### Review

*Mathematics Teaching in the Middle School*

An excellent and enjoyable book. Worth having several copies around to loan to students. --

*The American Mathematical Monthly*

It's a remarkable little book by Kenn Amdahl, a poet and former math-phobe and Jim Loats, a math professor. Be advised that Algebra Unplugged does not take the approach that your high school math teacher and textbook took. It certainly answers some basic questions differently. Amdahl and Loats cover pretty much all the topics of first-year algebra and a great deal of earlier math that many kids don't really have a grip on. And they do it all in just 258 pages of remarkably readable and often hilarious text.

Both of my daughters read the book. One, a true math-phobe probably managed to pass algebra in ninth grade as much because of this little book as because of her teacher. My other daughter profited as well, though she's a math lover. Bruce M. Smith, managing editor. -- *The Phi Delta Kappan, Feb 1998*

Sometimes, despite endless explanations by teachers and dozens of homework assignments, students don't always grasp algebra. Some ask for help, others turn to books, hoping that one will explain things in language they can understand. This may be the book they are looking for. Explanations are short, humorous, and non technical. The authors convinced this reviewer that there is value in sneaking up on a potentially intimidating subject in this way, although I was not so sure at the beginning. -- *Appraisal-Science Books for Young Adults*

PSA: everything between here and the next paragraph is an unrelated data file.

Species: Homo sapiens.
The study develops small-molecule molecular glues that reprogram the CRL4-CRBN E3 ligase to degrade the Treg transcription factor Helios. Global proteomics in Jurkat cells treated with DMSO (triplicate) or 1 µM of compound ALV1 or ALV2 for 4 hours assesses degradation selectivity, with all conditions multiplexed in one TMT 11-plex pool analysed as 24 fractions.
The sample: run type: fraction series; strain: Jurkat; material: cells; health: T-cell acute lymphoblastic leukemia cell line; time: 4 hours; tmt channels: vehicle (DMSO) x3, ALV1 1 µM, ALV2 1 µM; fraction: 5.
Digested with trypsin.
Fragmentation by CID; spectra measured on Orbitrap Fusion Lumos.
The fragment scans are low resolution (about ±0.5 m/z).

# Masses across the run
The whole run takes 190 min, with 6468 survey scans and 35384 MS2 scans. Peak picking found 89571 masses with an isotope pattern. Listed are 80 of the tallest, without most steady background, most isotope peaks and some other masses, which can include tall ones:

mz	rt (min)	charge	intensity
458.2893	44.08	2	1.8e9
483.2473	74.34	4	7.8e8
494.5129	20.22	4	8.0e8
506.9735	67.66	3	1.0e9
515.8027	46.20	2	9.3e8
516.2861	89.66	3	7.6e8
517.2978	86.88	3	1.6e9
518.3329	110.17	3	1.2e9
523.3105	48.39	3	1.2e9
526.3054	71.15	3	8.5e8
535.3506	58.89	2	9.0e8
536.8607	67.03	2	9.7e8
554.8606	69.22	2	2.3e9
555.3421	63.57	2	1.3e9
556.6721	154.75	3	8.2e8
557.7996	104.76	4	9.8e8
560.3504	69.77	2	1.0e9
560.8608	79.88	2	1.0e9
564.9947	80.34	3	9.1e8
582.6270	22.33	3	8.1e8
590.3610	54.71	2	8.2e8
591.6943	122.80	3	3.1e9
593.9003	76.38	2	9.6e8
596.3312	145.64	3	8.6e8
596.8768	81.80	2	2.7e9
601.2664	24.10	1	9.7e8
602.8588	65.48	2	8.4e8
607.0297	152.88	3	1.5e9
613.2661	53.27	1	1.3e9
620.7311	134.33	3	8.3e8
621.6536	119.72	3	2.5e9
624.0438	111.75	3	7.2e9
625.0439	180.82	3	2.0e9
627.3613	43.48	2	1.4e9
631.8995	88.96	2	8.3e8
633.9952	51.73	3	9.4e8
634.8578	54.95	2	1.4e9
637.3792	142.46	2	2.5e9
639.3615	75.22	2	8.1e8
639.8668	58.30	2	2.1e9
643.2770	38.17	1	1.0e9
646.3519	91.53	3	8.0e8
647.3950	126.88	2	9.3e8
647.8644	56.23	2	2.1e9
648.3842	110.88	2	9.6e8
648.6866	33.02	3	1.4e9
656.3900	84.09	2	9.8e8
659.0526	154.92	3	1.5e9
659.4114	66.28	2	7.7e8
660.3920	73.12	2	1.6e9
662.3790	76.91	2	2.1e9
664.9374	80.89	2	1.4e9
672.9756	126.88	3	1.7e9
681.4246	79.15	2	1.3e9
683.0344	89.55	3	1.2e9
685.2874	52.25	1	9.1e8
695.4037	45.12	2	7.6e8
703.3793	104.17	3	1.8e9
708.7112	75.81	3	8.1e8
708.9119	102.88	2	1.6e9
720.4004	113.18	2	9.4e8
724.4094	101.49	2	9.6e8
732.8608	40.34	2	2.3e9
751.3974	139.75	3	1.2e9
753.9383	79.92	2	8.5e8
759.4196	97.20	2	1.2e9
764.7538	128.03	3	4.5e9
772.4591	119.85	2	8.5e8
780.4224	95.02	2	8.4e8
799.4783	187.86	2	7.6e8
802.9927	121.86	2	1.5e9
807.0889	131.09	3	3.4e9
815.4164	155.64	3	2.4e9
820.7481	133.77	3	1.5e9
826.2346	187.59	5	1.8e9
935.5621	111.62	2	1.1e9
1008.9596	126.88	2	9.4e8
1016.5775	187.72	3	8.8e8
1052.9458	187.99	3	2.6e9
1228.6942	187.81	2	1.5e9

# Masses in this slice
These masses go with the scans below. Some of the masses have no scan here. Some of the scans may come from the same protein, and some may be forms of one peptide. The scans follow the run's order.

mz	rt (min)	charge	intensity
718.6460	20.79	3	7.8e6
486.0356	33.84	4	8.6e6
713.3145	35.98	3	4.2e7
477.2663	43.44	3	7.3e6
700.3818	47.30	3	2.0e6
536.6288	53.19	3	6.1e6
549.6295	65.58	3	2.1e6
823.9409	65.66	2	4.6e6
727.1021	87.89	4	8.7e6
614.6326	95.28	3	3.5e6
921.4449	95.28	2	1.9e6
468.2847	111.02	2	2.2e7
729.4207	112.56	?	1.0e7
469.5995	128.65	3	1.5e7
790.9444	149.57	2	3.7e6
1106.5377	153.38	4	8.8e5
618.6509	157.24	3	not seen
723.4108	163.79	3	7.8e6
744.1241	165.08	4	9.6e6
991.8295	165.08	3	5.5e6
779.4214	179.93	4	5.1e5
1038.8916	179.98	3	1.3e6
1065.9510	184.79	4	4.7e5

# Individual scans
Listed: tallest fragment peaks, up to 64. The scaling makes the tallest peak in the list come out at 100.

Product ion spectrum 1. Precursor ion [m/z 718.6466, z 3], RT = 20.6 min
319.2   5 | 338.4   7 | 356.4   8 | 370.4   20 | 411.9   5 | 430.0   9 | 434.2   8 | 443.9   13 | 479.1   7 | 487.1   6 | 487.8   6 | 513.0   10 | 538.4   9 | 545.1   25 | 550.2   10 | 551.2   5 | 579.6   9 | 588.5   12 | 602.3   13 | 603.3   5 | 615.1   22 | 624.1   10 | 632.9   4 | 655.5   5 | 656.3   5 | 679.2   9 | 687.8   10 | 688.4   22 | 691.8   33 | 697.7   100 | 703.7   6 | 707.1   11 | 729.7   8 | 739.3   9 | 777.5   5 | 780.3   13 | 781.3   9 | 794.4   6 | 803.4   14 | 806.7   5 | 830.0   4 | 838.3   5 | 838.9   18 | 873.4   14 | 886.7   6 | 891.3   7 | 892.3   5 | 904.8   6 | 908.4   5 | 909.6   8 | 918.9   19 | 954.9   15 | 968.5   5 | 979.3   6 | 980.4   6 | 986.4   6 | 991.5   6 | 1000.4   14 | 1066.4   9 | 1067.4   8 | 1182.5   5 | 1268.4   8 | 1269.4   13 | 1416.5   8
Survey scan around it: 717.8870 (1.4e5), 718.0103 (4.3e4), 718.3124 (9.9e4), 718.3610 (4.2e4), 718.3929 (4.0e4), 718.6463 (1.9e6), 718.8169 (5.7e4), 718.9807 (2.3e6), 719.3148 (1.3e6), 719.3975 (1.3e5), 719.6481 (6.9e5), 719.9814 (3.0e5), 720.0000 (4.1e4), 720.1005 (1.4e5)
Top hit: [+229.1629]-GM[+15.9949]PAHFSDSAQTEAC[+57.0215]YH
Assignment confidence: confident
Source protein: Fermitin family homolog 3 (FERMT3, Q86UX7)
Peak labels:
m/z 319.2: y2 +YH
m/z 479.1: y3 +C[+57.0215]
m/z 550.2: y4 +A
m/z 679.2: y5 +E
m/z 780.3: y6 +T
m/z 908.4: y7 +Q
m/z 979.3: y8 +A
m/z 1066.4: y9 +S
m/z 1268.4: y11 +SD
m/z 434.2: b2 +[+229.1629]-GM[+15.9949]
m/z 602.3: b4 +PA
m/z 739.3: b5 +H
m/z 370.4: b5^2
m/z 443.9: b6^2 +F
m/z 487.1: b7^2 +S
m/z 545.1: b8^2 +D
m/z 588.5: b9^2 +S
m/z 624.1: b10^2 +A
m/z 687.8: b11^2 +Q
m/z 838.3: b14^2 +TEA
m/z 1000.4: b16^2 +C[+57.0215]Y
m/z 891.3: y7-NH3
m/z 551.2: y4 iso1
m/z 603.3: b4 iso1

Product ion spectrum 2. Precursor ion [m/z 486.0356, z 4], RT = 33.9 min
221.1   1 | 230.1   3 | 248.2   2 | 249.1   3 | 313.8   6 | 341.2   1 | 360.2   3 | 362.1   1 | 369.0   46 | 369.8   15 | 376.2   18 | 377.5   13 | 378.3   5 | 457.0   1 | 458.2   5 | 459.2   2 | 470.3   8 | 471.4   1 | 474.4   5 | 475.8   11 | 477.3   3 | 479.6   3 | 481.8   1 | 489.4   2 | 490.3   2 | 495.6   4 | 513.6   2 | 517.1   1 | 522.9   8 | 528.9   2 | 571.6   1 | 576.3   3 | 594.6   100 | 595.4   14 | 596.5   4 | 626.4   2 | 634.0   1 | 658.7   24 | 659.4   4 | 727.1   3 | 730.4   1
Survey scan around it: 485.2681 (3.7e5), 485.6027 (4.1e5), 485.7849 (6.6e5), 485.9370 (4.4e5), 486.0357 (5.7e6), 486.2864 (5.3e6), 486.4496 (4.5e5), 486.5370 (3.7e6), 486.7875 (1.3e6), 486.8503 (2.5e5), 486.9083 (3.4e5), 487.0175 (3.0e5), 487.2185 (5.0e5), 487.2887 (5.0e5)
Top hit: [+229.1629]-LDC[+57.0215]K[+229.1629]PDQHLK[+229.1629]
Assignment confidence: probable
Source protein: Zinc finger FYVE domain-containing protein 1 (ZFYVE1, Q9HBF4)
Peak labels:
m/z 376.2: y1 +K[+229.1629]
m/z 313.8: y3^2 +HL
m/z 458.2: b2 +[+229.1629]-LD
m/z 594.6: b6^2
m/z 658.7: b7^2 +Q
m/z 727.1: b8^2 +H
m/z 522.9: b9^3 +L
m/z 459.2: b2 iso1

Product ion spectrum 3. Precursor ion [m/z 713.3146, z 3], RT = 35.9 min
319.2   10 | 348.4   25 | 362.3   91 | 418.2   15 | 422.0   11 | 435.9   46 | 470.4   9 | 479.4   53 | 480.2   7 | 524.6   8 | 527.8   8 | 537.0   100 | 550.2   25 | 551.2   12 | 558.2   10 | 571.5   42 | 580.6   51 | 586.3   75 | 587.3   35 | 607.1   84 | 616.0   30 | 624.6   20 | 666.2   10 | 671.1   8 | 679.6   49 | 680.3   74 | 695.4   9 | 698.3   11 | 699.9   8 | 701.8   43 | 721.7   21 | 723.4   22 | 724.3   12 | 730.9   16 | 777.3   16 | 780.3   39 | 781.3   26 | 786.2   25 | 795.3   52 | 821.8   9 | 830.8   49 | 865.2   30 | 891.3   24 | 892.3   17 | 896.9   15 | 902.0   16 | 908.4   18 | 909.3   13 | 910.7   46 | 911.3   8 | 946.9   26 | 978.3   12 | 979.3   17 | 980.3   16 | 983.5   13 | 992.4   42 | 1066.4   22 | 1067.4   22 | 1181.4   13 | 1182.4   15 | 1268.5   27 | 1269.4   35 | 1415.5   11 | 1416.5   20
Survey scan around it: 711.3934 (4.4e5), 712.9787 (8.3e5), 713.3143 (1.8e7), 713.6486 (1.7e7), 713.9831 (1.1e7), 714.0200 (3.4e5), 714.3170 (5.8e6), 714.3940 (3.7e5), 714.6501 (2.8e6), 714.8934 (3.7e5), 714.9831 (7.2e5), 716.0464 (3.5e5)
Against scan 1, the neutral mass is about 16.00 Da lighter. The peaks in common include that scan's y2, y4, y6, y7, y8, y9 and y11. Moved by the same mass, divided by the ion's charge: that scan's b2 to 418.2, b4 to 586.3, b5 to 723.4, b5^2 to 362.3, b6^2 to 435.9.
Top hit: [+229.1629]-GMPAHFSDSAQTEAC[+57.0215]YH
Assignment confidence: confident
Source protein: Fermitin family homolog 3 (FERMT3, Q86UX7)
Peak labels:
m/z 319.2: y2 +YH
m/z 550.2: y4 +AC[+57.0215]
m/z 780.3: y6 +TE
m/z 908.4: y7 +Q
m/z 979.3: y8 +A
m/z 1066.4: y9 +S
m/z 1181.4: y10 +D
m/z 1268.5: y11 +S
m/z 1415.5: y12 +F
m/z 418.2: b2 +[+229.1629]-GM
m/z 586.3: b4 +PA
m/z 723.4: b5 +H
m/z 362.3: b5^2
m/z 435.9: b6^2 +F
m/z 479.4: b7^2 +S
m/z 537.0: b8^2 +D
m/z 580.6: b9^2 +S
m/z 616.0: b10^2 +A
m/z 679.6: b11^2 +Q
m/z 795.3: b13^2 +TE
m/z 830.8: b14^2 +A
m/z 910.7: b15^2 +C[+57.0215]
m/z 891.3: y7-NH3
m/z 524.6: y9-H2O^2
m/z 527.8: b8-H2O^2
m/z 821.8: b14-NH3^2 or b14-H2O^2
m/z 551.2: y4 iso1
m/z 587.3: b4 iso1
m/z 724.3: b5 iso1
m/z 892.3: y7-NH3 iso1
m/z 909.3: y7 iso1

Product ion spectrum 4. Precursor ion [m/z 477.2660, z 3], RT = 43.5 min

The book contains no exercises. Instead, it simply explains the concepts, vocabulary and strategies of algebra in understandable terms. -- *Zentralblatt fuer Didaktic der Mathematik*

The innovative author of There Are No Electrons asked math professor Jim Loats to teach him algebra. The result is this wonderful book which explains the basic concepts, vocabulary and strategies of algebra. No exercises, just clear writing, humor and information. -- *The Genius Tribe*

The volume's easy pace and the use of a game as a metaphor probably will appeal to the casual learner. The book's gentle, conversational, gamelike approach may be sufficient to reach the 'unreachable.' -- *Science Books and Films*